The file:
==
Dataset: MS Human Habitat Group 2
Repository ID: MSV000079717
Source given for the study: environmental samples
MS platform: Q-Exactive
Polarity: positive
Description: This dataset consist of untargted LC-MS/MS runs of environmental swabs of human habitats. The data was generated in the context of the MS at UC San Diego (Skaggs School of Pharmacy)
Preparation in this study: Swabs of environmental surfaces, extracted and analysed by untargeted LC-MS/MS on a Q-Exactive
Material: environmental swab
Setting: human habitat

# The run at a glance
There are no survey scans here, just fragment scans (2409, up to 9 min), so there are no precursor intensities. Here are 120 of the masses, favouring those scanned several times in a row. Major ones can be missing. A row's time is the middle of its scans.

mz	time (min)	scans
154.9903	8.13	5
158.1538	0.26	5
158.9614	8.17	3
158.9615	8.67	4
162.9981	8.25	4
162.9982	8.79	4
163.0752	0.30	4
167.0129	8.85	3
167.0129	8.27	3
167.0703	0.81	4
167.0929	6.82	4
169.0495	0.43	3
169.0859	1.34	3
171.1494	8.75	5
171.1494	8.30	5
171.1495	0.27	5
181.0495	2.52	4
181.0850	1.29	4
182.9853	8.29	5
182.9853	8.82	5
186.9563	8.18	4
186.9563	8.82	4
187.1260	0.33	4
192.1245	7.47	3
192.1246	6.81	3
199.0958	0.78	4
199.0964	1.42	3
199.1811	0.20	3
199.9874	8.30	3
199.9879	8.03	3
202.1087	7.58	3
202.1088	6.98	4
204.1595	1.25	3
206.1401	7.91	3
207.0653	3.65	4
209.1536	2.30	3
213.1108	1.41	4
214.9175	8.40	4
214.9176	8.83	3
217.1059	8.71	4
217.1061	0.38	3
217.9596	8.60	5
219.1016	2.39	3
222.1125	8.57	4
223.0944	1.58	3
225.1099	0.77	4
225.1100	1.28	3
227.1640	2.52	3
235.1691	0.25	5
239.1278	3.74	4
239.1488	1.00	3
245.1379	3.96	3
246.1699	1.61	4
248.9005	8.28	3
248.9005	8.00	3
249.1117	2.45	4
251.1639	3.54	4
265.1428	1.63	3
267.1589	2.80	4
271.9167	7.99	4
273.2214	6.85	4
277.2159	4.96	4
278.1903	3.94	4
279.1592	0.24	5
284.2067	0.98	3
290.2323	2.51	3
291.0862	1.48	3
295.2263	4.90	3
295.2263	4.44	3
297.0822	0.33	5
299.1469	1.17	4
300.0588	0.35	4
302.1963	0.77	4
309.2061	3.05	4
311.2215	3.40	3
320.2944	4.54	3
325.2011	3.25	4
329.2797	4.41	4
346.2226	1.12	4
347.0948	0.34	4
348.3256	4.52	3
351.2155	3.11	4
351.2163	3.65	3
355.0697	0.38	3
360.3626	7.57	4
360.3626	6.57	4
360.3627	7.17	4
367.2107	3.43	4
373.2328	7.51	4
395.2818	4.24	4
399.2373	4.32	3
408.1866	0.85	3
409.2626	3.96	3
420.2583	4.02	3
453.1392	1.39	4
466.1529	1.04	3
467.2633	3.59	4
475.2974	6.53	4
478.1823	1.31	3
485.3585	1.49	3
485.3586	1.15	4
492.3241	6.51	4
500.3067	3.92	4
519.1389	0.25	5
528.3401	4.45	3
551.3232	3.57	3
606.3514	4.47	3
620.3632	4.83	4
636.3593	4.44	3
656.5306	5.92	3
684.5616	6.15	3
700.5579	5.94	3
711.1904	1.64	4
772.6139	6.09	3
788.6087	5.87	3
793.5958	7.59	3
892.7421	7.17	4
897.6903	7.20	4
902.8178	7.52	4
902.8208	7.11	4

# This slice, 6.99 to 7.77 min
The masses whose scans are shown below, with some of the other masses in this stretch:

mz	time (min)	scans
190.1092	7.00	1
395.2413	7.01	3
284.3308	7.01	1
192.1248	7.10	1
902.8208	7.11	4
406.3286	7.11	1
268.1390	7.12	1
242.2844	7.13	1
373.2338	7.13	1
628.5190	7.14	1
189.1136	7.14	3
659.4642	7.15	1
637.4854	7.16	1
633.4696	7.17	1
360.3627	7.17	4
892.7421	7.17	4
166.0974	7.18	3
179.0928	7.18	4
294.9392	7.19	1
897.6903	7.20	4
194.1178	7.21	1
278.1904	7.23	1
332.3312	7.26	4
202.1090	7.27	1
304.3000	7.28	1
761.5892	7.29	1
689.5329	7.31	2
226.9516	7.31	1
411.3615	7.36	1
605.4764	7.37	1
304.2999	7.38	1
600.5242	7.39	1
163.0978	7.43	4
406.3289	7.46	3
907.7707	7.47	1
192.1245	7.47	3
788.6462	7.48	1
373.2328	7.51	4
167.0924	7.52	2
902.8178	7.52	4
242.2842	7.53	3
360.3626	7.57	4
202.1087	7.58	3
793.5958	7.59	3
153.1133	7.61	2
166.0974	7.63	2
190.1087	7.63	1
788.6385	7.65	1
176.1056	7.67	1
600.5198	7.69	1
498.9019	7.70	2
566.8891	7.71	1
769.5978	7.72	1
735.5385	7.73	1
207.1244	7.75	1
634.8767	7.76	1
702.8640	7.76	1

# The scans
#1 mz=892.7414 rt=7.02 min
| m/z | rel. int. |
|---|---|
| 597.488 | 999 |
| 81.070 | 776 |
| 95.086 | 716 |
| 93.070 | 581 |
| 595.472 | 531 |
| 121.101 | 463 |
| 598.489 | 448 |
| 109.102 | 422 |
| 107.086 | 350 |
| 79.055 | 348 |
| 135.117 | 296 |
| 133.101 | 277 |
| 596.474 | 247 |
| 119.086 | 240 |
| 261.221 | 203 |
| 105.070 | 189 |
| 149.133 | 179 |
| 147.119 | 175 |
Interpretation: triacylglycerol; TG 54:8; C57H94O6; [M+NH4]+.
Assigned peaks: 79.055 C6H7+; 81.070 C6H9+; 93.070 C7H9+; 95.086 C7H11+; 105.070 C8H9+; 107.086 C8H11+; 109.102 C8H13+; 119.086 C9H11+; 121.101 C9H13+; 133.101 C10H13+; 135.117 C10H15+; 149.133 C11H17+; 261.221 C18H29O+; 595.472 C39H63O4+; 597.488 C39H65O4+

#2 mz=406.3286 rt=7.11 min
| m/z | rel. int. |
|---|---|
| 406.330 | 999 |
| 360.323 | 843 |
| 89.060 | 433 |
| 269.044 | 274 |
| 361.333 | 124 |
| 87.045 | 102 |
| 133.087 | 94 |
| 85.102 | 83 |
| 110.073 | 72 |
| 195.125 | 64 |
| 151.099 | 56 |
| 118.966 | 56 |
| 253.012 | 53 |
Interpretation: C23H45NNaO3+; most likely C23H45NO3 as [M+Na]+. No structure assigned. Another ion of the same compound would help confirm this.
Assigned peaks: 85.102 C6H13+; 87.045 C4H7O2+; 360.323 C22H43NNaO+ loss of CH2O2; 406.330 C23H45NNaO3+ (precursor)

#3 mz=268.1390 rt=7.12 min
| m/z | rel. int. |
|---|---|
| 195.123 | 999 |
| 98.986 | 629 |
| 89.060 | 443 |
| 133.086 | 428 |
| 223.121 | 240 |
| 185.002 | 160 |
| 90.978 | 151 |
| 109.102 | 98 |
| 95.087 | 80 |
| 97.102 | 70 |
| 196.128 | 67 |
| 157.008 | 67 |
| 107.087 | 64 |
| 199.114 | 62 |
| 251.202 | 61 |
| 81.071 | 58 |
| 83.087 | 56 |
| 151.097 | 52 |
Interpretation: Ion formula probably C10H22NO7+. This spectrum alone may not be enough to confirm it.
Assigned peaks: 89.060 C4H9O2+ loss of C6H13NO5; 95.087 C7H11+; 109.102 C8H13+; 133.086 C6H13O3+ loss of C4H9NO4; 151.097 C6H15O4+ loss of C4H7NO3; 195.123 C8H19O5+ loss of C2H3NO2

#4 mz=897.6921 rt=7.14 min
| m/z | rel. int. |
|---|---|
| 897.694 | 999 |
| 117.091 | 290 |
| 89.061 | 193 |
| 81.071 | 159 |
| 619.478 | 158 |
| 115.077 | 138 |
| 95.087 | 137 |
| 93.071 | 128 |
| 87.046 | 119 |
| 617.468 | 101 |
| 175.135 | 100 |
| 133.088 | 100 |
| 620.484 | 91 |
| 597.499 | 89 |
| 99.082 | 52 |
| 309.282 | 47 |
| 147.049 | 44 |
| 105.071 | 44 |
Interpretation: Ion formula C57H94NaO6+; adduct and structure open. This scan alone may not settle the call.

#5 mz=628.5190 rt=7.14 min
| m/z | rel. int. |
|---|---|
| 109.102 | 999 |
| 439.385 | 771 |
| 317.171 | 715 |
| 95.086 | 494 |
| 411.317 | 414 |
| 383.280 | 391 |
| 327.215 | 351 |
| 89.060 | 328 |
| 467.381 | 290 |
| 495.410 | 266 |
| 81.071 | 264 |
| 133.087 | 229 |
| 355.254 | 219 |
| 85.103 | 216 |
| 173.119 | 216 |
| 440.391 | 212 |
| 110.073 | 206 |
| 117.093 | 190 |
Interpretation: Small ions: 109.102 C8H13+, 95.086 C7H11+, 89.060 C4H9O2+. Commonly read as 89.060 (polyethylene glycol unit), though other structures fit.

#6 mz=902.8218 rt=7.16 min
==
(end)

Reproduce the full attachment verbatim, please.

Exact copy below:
Dataset: MS Human Habitat Group 2
Repository ID: MSV000079717
Source given for the study: environmental samples
MS platform: Q-Exactive
Polarity: positive
Description: This dataset consist of untargted LC-MS/MS runs of environmental swabs of human habitats. The data was generated in the context of the MS at UC San Diego (Skaggs School of Pharmacy)
Preparation in this study: Swabs of environmental surfaces, extracted and analysed by untargeted LC-MS/MS on a Q-Exactive
Material: environmental swab
Setting: human habitat

# The run at a glance
There are no survey scans here, just fragment scans (2409, up to 9 min), so there are no precursor intensities. Here are 120 of the masses, favouring those scanned several times in a row. Major ones can be missing. A row's time is the middle of its scans.

mz	time (min)	scans
154.9903	8.13	5
158.1538	0.26	5
158.9614	8.17	3
158.9615	8.67	4
162.9981	8.25	4
162.9982	8.79	4
163.0752	0.30	4
167.0129	8.85	3
167.0129	8.27	3
167.0703	0.81	4
167.0929	6.82	4
169.0495	0.43	3
169.0859	1.34	3
171.1494	8.75	5
171.1494	8.30	5
171.1495	0.27	5
181.0495	2.52	4
181.0850	1.29	4
182.9853	8.29	5
182.9853	8.82	5
186.9563	8.18	4
186.9563	8.82	4
187.1260	0.33	4
192.1245	7.47	3
192.1246	6.81	3
199.0958	0.78	4
199.0964	1.42	3
199.1811	0.20	3
199.9874	8.30	3
199.9879	8.03	3
202.1087	7.58	3
202.1088	6.98	4
204.1595	1.25	3
206.1401	7.91	3
207.0653	3.65	4
209.1536	2.30	3
213.1108	1.41	4
214.9175	8.40	4
214.9176	8.83	3
217.1059	8.71	4
217.1061	0.38	3
217.9596	8.60	5
219.1016	2.39	3
222.1125	8.57	4
223.0944	1.58	3
225.1099	0.77	4
225.1100	1.28	3
227.1640	2.52	3
235.1691	0.25	5
239.1278	3.74	4
239.1488	1.00	3
245.1379	3.96	3
246.1699	1.61	4
248.9005	8.28	3
248.9005	8.00	3
249.1117	2.45	4
251.1639	3.54	4
265.1428	1.63	3
267.1589	2.80	4
271.9167	7.99	4
273.2214	6.85	4
277.2159	4.96	4
278.1903	3.94	4
279.1592	0.24	5
284.2067	0.98	3
290.2323	2.51	3
291.0862	1.48	3
295.2263	4.90	3
295.2263	4.44	3
297.0822	0.33	5
299.1469	1.17	4
300.0588	0.35	4
302.1963	0.77	4
309.2061	3.05	4
311.2215	3.40	3
320.2944	4.54	3
325.2011	3.25	4
329.2797	4.41	4
346.2226	1.12	4
347.0948	0.34	4
348.3256	4.52	3
351.2155	3.11	4
351.2163	3.65	3
355.0697	0.38	3
360.3626	7.57	4
360.3626	6.57	4
360.3627	7.17	4
367.2107	3.43	4
373.2328	7.51	4
395.2818	4.24	4
399.2373	4.32	3
408.1866	0.85	3
409.2626	3.96	3
420.2583	4.02	3
453.1392	1.39	4
466.1529	1.04	3
467.2633	3.59	4
475.2974	6.53	4
478.1823	1.31	3
485.3585	1.49	3
485.3586	1.15	4
492.3241	6.51	4
500.3067	3.92	4
519.1389	0.25	5
528.3401	4.45	3
551.3232	3.57	3
606.3514	4.47	3
620.3632	4.83	4
636.3593	4.44	3
656.5306	5.92	3
684.5616	6.15	3
700.5579	5.94	3
711.1904	1.64	4
772.6139	6.09	3
788.6087	5.87	3
793.5958	7.59	3
892.7421	7.17	4
897.6903	7.20	4
902.8178	7.52	4
902.8208	7.11	4

# This slice, 6.99 to 7.77 min
The masses whose scans are shown below, with some of the other masses in this stretch:

mz	time (min)	scans
190.1092	7.00	1
395.2413	7.01	3
284.3308	7.01	1
192.1248	7.10	1
902.8208	7.11	4
406.3286	7.11	1
268.1390	7.12	1
242.2844	7.13	1
373.2338	7.13	1
628.5190	7.14	1
189.1136	7.14	3
659.4642	7.15	1
637.4854	7.16	1
633.4696	7.17	1
360.3627	7.17	4
892.7421	7.17	4
166.0974	7.18	3
179.0928	7.18	4
294.9392	7.19	1
897.6903	7.20	4
194.1178	7.21	1
278.1904	7.23	1
332.3312	7.26	4
202.1090	7.27	1
304.3000	7.28	1
761.5892	7.29	1
689.5329	7.31	2
226.9516	7.31	1
411.3615	7.36	1
605.4764	7.37	1
304.2999	7.38	1
600.5242	7.39	1
163.0978	7.43	4
406.3289	7.46	3
907.7707	7.47	1
192.1245	7.47	3
788.6462	7.48	1
373.2328	7.51	4
167.0924	7.52	2
902.8178	7.52	4
242.2842	7.53	3
360.3626	7.57	4
202.1087	7.58	3
793.5958	7.59	3
153.1133	7.61	2
166.0974	7.63	2
190.1087	7.63	1
788.6385	7.65	1
176.1056	7.67	1
600.5198	7.69	1
498.9019	7.70	2
566.8891	7.71	1
769.5978	7.72	1
735.5385	7.73	1
207.1244	7.75	1
634.8767	7.76	1
702.8640	7.76	1

# The scans
#1 mz=892.7414 rt=7.02 min
| m/z | rel. int. |
|---|---|
| 597.488 | 999 |
| 81.070 | 776 |
| 95.086 | 716 |
| 93.070 | 581 |
| 595.472 | 531 |
| 121.101 | 463 |
| 598.489 | 448 |
| 109.102 | 422 |
| 107.086 | 350 |
| 79.055 | 348 |
| 135.117 | 296 |
| 133.101 | 277 |
| 596.474 | 247 |
| 119.086 | 240 |
| 261.221 | 203 |
| 105.070 | 189 |
| 149.133 | 179 |
| 147.119 | 175 |
Interpretation: triacylglycerol; TG 54:8; C57H94O6; [M+NH4]+.
Assigned peaks: 79.055 C6H7+; 81.070 C6H9+; 93.070 C7H9+; 95.086 C7H11+; 105.070 C8H9+; 107.086 C8H11+; 109.102 C8H13+; 119.086 C9H11+; 121.101 C9H13+; 133.101 C10H13+; 135.117 C10H15+; 149.133 C11H17+; 261.221 C18H29O+; 595.472 C39H63O4+; 597.488 C39H65O4+

#2 mz=406.3286 rt=7.11 min
| m/z | rel. int. |
|---|---|
| 406.330 | 999 |
| 360.323 | 843 |
| 89.060 | 433 |
| 269.044 | 274 |
| 361.333 | 124 |
| 87.045 | 102 |
| 133.087 | 94 |
| 85.102 | 83 |
| 110.073 | 72 |
| 195.125 | 64 |
| 151.099 | 56 |
| 118.966 | 56 |
| 253.012 | 53 |
Interpretation: C23H45NNaO3+; most likely C23H45NO3 as [M+Na]+. No structure assigned. Another ion of the same compound would help confirm this.
Assigned peaks: 85.102 C6H13+; 87.045 C4H7O2+; 360.323 C22H43NNaO+ loss of CH2O2; 406.330 C23H45NNaO3+ (precursor)

#3 mz=268.1390 rt=7.12 min
| m/z | rel. int. |
|---|---|
| 195.123 | 999 |
| 98.986 | 629 |
| 89.060 | 443 |
| 133.086 | 428 |
| 223.121 | 240 |
| 185.002 | 160 |
| 90.978 | 151 |
| 109.102 | 98 |
| 95.087 | 80 |
| 97.102 | 70 |
| 196.128 | 67 |
| 157.008 | 67 |
| 107.087 | 64 |
| 199.114 | 62 |
| 251.202 | 61 |
| 81.071 | 58 |
| 83.087 | 56 |
| 151.097 | 52 |
Interpretation: Ion formula probably C10H22NO7+. This spectrum alone may not be enough to confirm it.
Assigned peaks: 89.060 C4H9O2+ loss of C6H13NO5; 95.087 C7H11+; 109.102 C8H13+; 133.086 C6H13O3+ loss of C4H9NO4; 151.097 C6H15O4+ loss of C4H7NO3; 195.123 C8H19O5+ loss of C2H3NO2

#4 mz=897.6921 rt=7.14 min
| m/z | rel. int. |
|---|---|
| 897.694 | 999 |
| 117.091 | 290 |
| 89.061 | 193 |
| 81.071 | 159 |
| 619.478 | 158 |
| 115.077 | 138 |
| 95.087 | 137 |
| 93.071 | 128 |
| 87.046 | 119 |
| 617.468 | 101 |
| 175.135 | 100 |
| 133.088 | 100 |
| 620.484 | 91 |
| 597.499 | 89 |
| 99.082 | 52 |
| 309.282 | 47 |
| 147.049 | 44 |
| 105.071 | 44 |
Interpretation: Ion formula C57H94NaO6+; adduct and structure open. This scan alone may not settle the call.

#5 mz=628.5190 rt=7.14 min
| m/z | rel. int. |
|---|---|
| 109.102 | 999 |
| 439.385 | 771 |
| 317.171 | 715 |
| 95.086 | 494 |
| 411.317 | 414 |
| 383.280 | 391 |
| 327.215 | 351 |
| 89.060 | 328 |
| 467.381 | 290 |
| 495.410 | 266 |
| 81.071 | 264 |
| 133.087 | 229 |
| 355.254 | 219 |
| 85.103 | 216 |
| 173.119 | 216 |
| 440.391 | 212 |
| 110.073 | 206 |
| 117.093 | 190 |
Interpretation: Small ions: 109.102 C8H13+, 95.086 C7H11+, 89.060 C4H9O2+. Commonly read as 89.060 (polyethylene glycol unit), though other structures fit.

#6 mz=902.8218 rt=7.16 min